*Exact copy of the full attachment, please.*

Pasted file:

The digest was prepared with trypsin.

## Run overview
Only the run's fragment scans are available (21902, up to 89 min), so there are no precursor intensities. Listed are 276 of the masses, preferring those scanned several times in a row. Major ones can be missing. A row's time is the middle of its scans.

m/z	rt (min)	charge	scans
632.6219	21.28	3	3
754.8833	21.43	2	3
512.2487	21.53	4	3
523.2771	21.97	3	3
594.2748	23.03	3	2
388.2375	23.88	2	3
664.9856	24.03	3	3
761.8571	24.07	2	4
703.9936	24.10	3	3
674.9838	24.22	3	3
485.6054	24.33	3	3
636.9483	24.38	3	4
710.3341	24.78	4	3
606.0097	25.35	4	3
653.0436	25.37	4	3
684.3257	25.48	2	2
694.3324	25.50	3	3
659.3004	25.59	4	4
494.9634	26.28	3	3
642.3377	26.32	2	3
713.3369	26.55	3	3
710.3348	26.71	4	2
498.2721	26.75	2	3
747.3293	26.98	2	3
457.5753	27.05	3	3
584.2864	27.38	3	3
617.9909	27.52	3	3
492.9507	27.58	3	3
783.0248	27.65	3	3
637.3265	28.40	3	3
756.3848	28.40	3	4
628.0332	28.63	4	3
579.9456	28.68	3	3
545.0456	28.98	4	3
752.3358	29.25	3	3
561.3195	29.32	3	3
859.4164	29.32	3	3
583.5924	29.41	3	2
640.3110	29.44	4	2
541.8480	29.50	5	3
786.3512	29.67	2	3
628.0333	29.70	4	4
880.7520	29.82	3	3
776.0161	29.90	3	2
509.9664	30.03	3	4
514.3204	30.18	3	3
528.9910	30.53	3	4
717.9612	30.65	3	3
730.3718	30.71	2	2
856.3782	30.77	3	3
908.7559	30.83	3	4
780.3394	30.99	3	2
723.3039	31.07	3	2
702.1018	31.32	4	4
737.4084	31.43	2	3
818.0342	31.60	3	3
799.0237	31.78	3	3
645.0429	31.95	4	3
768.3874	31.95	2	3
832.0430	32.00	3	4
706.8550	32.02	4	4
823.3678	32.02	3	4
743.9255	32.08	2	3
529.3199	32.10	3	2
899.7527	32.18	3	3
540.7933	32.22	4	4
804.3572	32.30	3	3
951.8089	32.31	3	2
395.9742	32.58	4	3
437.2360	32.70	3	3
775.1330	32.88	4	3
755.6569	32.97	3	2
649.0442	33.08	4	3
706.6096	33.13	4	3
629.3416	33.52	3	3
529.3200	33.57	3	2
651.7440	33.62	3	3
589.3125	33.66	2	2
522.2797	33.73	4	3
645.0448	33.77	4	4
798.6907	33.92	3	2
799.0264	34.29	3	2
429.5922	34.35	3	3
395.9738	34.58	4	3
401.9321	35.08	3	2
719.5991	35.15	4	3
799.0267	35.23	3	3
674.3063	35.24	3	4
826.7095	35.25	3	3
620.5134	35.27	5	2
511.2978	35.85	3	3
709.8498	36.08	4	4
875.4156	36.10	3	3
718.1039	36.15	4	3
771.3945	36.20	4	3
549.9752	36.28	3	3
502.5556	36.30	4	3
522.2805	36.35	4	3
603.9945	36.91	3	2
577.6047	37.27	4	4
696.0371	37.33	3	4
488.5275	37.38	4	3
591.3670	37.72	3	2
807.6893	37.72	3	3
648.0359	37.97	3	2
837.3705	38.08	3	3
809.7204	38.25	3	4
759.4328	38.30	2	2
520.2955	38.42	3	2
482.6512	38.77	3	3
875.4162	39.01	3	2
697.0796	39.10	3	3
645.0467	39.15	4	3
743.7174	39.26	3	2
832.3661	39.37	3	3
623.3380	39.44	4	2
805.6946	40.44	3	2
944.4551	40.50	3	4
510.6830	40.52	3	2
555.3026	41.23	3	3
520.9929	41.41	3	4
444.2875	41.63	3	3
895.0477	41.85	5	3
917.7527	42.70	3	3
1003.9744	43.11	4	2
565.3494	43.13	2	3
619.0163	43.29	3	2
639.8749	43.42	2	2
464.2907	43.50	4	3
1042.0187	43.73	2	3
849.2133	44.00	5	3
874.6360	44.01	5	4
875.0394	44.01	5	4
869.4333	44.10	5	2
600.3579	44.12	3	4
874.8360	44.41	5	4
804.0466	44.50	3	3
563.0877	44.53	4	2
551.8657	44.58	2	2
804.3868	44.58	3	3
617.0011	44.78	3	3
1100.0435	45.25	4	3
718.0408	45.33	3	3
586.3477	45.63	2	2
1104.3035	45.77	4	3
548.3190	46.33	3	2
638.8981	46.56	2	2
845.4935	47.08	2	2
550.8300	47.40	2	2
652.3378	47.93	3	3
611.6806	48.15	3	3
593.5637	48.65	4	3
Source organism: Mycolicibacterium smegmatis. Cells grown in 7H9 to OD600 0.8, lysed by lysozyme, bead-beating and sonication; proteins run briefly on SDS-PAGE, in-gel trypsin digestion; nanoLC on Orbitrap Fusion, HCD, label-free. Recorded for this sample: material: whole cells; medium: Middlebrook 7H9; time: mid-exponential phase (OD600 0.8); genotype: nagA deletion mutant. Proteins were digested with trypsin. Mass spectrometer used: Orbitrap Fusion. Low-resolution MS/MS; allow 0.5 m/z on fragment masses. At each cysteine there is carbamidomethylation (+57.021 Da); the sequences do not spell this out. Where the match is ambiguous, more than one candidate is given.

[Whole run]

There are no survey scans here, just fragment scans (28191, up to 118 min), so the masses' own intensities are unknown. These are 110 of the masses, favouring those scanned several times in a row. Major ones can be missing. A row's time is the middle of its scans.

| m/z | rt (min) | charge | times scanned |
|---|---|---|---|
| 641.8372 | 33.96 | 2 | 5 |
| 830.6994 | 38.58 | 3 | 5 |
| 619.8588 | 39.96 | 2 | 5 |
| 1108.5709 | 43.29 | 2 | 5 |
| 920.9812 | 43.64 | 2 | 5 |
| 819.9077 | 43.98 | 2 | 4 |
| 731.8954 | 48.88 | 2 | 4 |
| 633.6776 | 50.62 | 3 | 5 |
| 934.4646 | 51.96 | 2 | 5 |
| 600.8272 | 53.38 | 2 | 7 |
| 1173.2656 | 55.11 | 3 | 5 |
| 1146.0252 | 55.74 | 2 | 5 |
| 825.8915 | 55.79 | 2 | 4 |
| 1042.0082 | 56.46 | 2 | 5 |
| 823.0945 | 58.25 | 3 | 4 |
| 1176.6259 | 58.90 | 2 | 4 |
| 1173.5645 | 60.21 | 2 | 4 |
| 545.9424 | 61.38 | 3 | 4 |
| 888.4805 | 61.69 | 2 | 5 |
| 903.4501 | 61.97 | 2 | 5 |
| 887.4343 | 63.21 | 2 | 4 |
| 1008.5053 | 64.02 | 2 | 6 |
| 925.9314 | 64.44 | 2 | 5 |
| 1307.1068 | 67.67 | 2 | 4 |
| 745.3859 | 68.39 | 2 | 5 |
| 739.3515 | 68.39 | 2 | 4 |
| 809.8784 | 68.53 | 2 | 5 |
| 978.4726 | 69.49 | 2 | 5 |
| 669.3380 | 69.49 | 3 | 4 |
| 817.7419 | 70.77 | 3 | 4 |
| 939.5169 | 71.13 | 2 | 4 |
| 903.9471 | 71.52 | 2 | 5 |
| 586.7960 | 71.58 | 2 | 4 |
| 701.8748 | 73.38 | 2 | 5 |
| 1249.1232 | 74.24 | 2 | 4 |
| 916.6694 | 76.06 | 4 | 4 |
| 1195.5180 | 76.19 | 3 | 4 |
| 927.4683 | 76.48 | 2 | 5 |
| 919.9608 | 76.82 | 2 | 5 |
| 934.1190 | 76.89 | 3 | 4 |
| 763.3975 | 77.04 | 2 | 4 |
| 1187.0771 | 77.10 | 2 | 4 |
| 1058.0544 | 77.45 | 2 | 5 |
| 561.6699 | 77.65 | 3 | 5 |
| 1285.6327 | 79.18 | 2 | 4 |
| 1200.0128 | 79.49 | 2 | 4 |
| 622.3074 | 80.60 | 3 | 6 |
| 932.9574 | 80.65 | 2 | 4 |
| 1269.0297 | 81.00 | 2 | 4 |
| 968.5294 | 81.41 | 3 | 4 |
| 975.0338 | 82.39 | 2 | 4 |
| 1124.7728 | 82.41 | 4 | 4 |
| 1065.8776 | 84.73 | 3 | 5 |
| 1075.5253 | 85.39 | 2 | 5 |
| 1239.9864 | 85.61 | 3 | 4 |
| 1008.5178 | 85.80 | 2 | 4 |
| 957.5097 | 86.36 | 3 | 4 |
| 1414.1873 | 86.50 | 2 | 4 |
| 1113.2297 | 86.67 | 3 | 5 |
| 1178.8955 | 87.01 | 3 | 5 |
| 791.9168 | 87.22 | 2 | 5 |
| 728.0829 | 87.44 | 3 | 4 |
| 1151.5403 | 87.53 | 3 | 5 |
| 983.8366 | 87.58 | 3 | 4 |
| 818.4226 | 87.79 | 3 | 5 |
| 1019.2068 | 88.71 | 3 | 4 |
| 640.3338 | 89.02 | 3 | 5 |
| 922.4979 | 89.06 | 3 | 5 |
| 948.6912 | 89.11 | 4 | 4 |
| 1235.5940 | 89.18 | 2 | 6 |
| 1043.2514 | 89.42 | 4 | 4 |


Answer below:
The digest was prepared with trypsin.

## Run overview
Only the run's fragment scans are available (21902, up to 89 min), so there are no precursor intensities. Listed are 276 of the masses, preferring those scanned several times in a row. Major ones can be missing. A row's time is the middle of its scans.

m/z	rt (min)	charge	scans
632.6219	21.28	3	3
754.8833	21.43	2	3
512.2487	21.53	4	3
523.2771	21.97	3	3
594.2748	23.03	3	2
388.2375	23.88	2	3
664.9856	24.03	3	3
761.8571	24.07	2	4
703.9936	24.10	3	3
674.9838	24.22	3	3
485.6054	24.33	3	3
636.9483	24.38	3	4
710.3341	24.78	4	3
606.0097	25.35	4	3
653.0436	25.37	4	3
684.3257	25.48	2	2
694.3324	25.50	3	3
659.3004	25.59	4	4
494.9634	26.28	3	3
642.3377	26.32	2	3
713.3369	26.55	3	3
710.3348	26.71	4	2
498.2721	26.75	2	3
747.3293	26.98	2	3
457.5753	27.05	3	3
584.2864	27.38	3	3
617.9909	27.52	3	3
492.9507	27.58	3	3
783.0248	27.65	3	3
637.3265	28.40	3	3
756.3848	28.40	3	4
628.0332	28.63	4	3
579.9456	28.68	3	3
545.0456	28.98	4	3
752.3358	29.25	3	3
561.3195	29.32	3	3
859.4164	29.32	3	3
583.5924	29.41	3	2
640.3110	29.44	4	2
541.8480	29.50	5	3
786.3512	29.67	2	3
628.0333	29.70	4	4
880.7520	29.82	3	3
776.0161	29.90	3	2
509.9664	30.03	3	4
514.3204	30.18	3	3
528.9910	30.53	3	4
717.9612	30.65	3	3
730.3718	30.71	2	2
856.3782	30.77	3	3
908.7559	30.83	3	4
780.3394	30.99	3	2
723.3039	31.07	3	2
702.1018	31.32	4	4
737.4084	31.43	2	3
818.0342	31.60	3	3
799.0237	31.78	3	3
645.0429	31.95	4	3
768.3874	31.95	2	3
832.0430	32.00	3	4
706.8550	32.02	4	4
823.3678	32.02	3	4
743.9255	32.08	2	3
529.3199	32.10	3	2
899.7527	32.18	3	3
540.7933	32.22	4	4
804.3572	32.30	3	3
951.8089	32.31	3	2
395.9742	32.58	4	3
437.2360	32.70	3	3
775.1330	32.88	4	3
755.6569	32.97	3	2
649.0442	33.08	4	3
706.6096	33.13	4	3
629.3416	33.52	3	3
529.3200	33.57	3	2
651.7440	33.62	3	3
589.3125	33.66	2	2
522.2797	33.73	4	3
645.0448	33.77	4	4
798.6907	33.92	3	2
799.0264	34.29	3	2
429.5922	34.35	3	3
395.9738	34.58	4	3
401.9321	35.08	3	2
719.5991	35.15	4	3
799.0267	35.23	3	3
674.3063	35.24	3	4
826.7095	35.25	3	3
620.5134	35.27	5	2
511.2978	35.85	3	3
709.8498	36.08	4	4
875.4156	36.10	3	3
718.1039	36.15	4	3
771.3945	36.20	4	3
549.9752	36.28	3	3
502.5556	36.30	4	3
522.2805	36.35	4	3
603.9945	36.91	3	2
577.6047	37.27	4	4
696.0371	37.33	3	4
488.5275	37.38	4	3
591.3670	37.72	3	2
807.6893	37.72	3	3
648.0359	37.97	3	2
837.3705	38.08	3	3
809.7204	38.25	3	4
759.4328	38.30	2	2
520.2955	38.42	3	2
482.6512	38.77	3	3
875.4162	39.01	3	2
697.0796	39.10	3	3
645.0467	39.15	4	3
743.7174	39.26	3	2
832.3661	39.37	3	3
623.3380	39.44	4	2
805.6946	40.44	3	2
944.4551	40.50	3	4
510.6830	40.52	3	2
555.3026	41.23	3	3
520.9929	41.41	3	4
444.2875	41.63	3	3
895.0477	41.85	5	3
917.7527	42.70	3	3
1003.9744	43.11	4	2
565.3494	43.13	2	3
619.0163	43.29	3	2
639.8749	43.42	2	2
464.2907	43.50	4	3
1042.0187	43.73	2	3
849.2133	44.00	5	3
874.6360	44.01	5	4
875.0394	44.01	5	4
869.4333	44.10	5	2
600.3579	44.12	3	4
874.8360	44.41	5	4
804.0466	44.50	3	3
563.0877	44.53	4	2
551.8657	44.58	2	2
804.3868	44.58	3	3
617.0011	44.78	3	3
1100.0435	45.25	4	3
718.0408	45.33	3	3
586.3477	45.63	2	2
1104.3035	45.77	4	3
548.3190	46.33	3	2
638.8981	46.56	2	2
845.4935	47.08	2	2
550.8300	47.40	2	2
652.3378	47.93	3	3
611.6806	48.15	3	3
593.5637	48.65	4	3
Source organism: Mycolicibacterium smegmatis. Cells grown in 7H9 to OD600 0.8, lysed by lysozyme, bead-beating and sonication; proteins run briefly on SDS-PAGE, in-gel trypsin digestion; nanoLC on Orbitrap Fusion, HCD, label-free. Recorded for this sample: material: whole cells; medium: Middlebrook 7H9; time: mid-exponential phase (OD600 0.8); genotype: nagA deletion mutant. Proteins were digested with trypsin. Mass spectrometer used: Orbitrap Fusion. Low-resolution MS/MS; allow 0.5 m/z on fragment masses. At each cysteine there is carbamidomethylation (+57.021 Da); the sequences do not spell this out. Where the match is ambiguous, more than one candidate is given.

[Whole run]

There are no survey scans here, just fragment scans (28191, up to 118 min), so the masses' own intensities are unknown. These are 110 of the masses, favouring those scanned several times in a row. Major ones can be missing. A row's time is the middle of its scans.

| m/z | rt (min) | charge | times scanned |
|---|---|---|---|
| 641.8372 | 33.96 | 2 | 5 |
| 830.6994 | 38.58 | 3 | 5 |
| 619.8588 | 39.96 | 2 | 5 |
| 1108.5709 | 43.29 | 2 | 5 |
| 920.9812 | 43.64 | 2 | 5 |
| 819.9077 | 43.98 | 2 | 4 |
| 731.8954 | 48.88 | 2 | 4 |
| 633.6776 | 50.62 | 3 | 5 |
| 934.4646 | 51.96 | 2 | 5 |
| 600.8272 | 53.38 | 2 | 7 |
| 1173.2656 | 55.11 | 3 | 5 |
| 1146.0252 | 55.74 | 2 | 5 |
| 825.8915 | 55.79 | 2 | 4 |
| 1042.0082 | 56.46 | 2 | 5 |
| 823.0945 | 58.25 | 3 | 4 |
| 1176.6259 | 58.90 | 2 | 4 |
| 1173.5645 | 60.21 | 2 | 4 |
| 545.9424 | 61.38 | 3 | 4 |
| 888.4805 | 61.69 | 2 | 5 |
| 903.4501 | 61.97 | 2 | 5 |
| 887.4343 | 63.21 | 2 | 4 |
| 1008.5053 | 64.02 | 2 | 6 |
| 925.9314 | 64.44 | 2 | 5 |
| 1307.1068 | 67.67 | 2 | 4 |
| 745.3859 | 68.39 | 2 | 5 |
| 739.3515 | 68.39 | 2 | 4 |
| 809.8784 | 68.53 | 2 | 5 |
| 978.4726 | 69.49 | 2 | 5 |
| 669.3380 | 69.49 | 3 | 4 |
| 817.7419 | 70.77 | 3 | 4 |
| 939.5169 | 71.13 | 2 | 4 |
| 903.9471 | 71.52 | 2 | 5 |
| 586.7960 | 71.58 | 2 | 4 |
| 701.8748 | 73.38 | 2 | 5 |
| 1249.1232 | 74.24 | 2 | 4 |
| 916.6694 | 76.06 | 4 | 4 |
| 1195.5180 | 76.19 | 3 | 4 |
| 927.4683 | 76.48 | 2 | 5 |
| 919.9608 | 76.82 | 2 | 5 |
| 934.1190 | 76.89 | 3 | 4 |
| 763.3975 | 77.04 | 2 | 4 |
| 1187.0771 | 77.10 | 2 | 4 |
| 1058.0544 | 77.45 | 2 | 5 |
| 561.6699 | 77.65 | 3 | 5 |
| 1285.6327 | 79.18 | 2 | 4 |
| 1200.0128 | 79.49 | 2 | 4 |
| 622.3074 | 80.60 | 3 | 6 |
| 932.9574 | 80.65 | 2 | 4 |
| 1269.0297 | 81.00 | 2 | 4 |
| 968.5294 | 81.41 | 3 | 4 |
| 975.0338 | 82.39 | 2 | 4 |
| 1124.7728 | 82.41 | 4 | 4 |
| 1065.8776 | 84.73 | 3 | 5 |
| 1075.5253 | 85.39 | 2 | 5 |
| 1239.9864 | 85.61 | 3 | 4 |
| 1008.5178 | 85.80 | 2 | 4 |
| 957.5097 | 86.36 | 3 | 4 |
| 1414.1873 | 86.50 | 2 | 4 |
| 1113.2297 | 86.67 | 3 | 5 |
| 1178.8955 | 87.01 | 3 | 5 |
| 791.9168 | 87.22 | 2 | 5 |
| 728.0829 | 87.44 | 3 | 4 |
| 1151.5403 | 87.53 | 3 | 5 |
| 983.8366 | 87.58 | 3 | 4 |
| 818.4226 | 87.79 | 3 | 5 |
| 1019.2068 | 88.71 | 3 | 4 |
| 640.3338 | 89.02 | 3 | 5 |
| 922.4979 | 89.06 | 3 | 5 |
| 948.6912 | 89.11 | 4 | 4 |
| 1235.5940 | 89.18 | 2 | 6 |
| 1043.2514 | 89.42 | 4 | 4 |